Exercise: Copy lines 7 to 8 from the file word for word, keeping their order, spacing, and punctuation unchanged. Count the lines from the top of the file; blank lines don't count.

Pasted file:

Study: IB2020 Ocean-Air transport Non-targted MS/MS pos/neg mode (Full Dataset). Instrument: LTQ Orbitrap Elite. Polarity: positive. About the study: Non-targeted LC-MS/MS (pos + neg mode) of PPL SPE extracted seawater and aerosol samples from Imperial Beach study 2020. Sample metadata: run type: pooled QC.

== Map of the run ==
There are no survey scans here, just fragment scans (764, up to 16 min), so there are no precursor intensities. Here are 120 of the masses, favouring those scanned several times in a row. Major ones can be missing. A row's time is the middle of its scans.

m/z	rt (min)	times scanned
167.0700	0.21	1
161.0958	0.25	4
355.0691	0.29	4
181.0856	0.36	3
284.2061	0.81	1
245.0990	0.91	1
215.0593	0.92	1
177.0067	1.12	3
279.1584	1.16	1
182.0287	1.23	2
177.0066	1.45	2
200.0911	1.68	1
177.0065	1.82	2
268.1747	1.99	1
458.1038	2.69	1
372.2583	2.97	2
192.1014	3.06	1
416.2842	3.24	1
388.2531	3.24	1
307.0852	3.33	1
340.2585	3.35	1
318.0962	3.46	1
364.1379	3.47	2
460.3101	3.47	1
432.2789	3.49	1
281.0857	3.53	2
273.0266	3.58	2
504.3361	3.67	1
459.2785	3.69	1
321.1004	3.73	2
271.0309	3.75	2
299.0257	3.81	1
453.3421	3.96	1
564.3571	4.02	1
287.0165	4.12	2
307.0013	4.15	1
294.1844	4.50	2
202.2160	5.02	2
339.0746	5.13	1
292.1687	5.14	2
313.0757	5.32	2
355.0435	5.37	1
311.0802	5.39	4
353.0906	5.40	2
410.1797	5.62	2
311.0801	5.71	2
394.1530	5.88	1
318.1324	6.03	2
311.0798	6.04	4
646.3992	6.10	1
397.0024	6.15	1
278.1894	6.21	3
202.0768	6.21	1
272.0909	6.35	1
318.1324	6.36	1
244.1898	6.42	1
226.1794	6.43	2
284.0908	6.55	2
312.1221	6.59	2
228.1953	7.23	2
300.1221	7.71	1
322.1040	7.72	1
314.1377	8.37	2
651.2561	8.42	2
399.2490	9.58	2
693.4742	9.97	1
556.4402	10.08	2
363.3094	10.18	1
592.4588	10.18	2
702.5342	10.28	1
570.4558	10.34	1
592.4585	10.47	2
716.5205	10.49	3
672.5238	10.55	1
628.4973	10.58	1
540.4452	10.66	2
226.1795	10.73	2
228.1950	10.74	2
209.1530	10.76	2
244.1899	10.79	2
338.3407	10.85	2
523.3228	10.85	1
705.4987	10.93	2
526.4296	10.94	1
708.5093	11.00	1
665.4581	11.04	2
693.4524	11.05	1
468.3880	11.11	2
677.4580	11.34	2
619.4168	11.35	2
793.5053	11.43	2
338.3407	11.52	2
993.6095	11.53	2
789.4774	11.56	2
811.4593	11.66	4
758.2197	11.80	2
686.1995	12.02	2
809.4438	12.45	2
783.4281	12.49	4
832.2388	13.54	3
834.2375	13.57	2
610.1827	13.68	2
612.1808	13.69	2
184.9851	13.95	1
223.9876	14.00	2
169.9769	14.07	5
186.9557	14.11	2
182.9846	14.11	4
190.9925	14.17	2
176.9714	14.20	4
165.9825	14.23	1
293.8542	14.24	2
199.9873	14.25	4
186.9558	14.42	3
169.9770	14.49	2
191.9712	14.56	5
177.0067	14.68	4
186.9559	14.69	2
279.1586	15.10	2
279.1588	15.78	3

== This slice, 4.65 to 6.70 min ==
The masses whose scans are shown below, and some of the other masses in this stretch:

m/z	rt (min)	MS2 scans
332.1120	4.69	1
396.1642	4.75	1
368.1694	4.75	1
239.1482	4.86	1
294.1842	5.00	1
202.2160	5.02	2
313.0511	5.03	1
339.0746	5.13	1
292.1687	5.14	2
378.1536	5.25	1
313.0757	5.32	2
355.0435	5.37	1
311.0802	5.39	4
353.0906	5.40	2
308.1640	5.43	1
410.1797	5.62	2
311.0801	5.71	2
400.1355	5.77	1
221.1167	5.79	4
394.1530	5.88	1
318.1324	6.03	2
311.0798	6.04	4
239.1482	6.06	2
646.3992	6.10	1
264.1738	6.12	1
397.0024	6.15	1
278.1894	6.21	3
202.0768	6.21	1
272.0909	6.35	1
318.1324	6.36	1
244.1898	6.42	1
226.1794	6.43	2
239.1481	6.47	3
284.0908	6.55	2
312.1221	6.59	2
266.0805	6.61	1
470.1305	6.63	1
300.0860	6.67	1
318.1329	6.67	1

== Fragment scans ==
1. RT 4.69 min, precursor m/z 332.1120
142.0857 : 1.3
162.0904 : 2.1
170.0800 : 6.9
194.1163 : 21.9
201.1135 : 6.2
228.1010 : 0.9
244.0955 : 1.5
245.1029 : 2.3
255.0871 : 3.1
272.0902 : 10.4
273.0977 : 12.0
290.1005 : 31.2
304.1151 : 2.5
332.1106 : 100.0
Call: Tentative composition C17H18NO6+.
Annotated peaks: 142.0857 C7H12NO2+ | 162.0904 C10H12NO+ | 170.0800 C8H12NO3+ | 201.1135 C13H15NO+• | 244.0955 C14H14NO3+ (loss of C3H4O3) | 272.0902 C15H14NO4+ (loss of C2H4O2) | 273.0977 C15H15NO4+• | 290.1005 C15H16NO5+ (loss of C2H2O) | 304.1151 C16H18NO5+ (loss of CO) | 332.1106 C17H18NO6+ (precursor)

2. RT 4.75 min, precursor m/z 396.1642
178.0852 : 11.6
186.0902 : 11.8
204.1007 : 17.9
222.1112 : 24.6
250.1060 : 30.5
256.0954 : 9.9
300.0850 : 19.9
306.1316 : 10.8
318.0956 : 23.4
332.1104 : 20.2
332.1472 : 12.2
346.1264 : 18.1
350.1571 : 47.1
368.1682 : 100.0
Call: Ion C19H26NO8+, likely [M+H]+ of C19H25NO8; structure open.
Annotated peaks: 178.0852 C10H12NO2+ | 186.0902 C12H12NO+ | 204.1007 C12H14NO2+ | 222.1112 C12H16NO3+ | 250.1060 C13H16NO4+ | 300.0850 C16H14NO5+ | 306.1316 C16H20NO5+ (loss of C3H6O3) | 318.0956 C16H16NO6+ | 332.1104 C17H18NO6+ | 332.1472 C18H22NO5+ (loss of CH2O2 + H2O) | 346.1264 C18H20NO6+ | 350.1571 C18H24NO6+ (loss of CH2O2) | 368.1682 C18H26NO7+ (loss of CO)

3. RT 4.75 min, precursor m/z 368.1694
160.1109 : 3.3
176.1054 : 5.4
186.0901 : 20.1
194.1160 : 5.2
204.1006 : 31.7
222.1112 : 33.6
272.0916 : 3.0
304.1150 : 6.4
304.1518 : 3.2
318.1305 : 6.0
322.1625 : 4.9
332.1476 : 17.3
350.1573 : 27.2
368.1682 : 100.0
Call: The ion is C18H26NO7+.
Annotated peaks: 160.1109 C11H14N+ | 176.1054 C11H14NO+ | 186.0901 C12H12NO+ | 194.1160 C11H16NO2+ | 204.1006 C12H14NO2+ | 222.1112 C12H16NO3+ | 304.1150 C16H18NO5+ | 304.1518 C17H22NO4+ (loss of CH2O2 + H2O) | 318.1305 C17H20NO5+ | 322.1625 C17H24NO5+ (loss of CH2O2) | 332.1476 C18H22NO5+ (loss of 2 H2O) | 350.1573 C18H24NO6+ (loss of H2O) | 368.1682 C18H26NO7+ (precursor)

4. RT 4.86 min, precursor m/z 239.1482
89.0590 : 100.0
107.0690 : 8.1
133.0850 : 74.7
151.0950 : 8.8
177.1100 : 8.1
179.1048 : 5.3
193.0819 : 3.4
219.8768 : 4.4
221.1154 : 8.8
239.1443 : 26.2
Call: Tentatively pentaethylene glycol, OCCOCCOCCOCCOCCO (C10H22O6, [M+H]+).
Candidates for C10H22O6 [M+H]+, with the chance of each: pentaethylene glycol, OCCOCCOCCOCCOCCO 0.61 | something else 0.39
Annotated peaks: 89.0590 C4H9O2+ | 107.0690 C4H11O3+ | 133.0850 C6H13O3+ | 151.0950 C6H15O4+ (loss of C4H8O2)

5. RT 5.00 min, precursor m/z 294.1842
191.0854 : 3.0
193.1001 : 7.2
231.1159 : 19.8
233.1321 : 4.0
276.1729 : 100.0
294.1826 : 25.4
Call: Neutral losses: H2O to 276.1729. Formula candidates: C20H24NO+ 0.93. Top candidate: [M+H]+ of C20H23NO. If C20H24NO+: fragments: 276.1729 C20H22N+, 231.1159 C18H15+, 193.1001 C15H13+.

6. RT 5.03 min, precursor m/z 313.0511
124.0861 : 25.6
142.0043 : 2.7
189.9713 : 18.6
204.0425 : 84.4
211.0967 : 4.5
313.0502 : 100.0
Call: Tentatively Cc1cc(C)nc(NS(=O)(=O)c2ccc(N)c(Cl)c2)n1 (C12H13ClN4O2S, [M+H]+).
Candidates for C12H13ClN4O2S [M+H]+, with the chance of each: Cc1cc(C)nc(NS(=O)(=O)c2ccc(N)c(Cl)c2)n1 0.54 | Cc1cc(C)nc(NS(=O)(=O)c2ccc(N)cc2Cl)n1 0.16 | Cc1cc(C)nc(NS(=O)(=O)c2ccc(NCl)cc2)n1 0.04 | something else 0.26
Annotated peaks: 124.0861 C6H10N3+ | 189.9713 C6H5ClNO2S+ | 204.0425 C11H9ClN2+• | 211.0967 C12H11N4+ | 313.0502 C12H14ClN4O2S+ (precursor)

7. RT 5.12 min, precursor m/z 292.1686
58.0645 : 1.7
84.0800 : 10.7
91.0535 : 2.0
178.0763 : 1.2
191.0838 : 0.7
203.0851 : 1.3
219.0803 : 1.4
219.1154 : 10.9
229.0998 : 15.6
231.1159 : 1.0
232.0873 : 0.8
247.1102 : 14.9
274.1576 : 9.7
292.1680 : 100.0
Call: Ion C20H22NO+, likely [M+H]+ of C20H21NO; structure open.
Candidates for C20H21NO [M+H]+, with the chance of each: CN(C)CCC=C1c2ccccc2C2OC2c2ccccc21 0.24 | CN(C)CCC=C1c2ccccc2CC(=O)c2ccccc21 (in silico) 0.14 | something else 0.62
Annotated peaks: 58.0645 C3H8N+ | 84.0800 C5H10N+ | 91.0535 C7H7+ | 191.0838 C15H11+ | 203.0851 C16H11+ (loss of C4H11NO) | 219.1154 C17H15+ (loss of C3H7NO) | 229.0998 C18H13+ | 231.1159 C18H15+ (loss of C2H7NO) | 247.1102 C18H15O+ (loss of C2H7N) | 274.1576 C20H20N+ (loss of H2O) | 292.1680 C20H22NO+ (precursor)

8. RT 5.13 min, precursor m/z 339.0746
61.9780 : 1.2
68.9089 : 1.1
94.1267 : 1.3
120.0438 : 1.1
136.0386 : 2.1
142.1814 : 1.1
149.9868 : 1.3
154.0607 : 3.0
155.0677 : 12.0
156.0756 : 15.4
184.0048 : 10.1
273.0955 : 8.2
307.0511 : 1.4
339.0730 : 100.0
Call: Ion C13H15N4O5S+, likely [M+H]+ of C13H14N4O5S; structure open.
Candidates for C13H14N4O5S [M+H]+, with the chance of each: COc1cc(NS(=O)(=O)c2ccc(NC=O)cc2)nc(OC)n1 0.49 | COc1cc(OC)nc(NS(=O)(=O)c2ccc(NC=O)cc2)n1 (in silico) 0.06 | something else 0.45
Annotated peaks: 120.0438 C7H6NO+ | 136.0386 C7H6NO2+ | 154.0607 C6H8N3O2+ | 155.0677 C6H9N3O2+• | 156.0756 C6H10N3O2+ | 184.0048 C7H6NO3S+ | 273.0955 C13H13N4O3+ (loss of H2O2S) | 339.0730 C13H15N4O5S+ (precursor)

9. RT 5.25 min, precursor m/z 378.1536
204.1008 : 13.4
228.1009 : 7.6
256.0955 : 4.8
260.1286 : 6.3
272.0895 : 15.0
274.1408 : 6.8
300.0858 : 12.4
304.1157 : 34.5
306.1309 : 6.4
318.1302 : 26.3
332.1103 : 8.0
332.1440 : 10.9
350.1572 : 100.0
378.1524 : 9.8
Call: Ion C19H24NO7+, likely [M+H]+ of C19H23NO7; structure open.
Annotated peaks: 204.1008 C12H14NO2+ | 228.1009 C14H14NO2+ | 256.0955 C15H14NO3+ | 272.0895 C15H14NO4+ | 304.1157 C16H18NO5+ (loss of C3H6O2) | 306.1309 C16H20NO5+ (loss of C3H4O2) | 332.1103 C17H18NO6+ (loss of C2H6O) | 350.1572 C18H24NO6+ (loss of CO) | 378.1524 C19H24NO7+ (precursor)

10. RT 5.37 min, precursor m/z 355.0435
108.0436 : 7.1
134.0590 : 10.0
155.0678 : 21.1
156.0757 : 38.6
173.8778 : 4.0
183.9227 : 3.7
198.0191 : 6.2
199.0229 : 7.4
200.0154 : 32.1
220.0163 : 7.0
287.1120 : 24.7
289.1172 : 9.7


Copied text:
355.0691	0.29	4
181.0856	0.36	3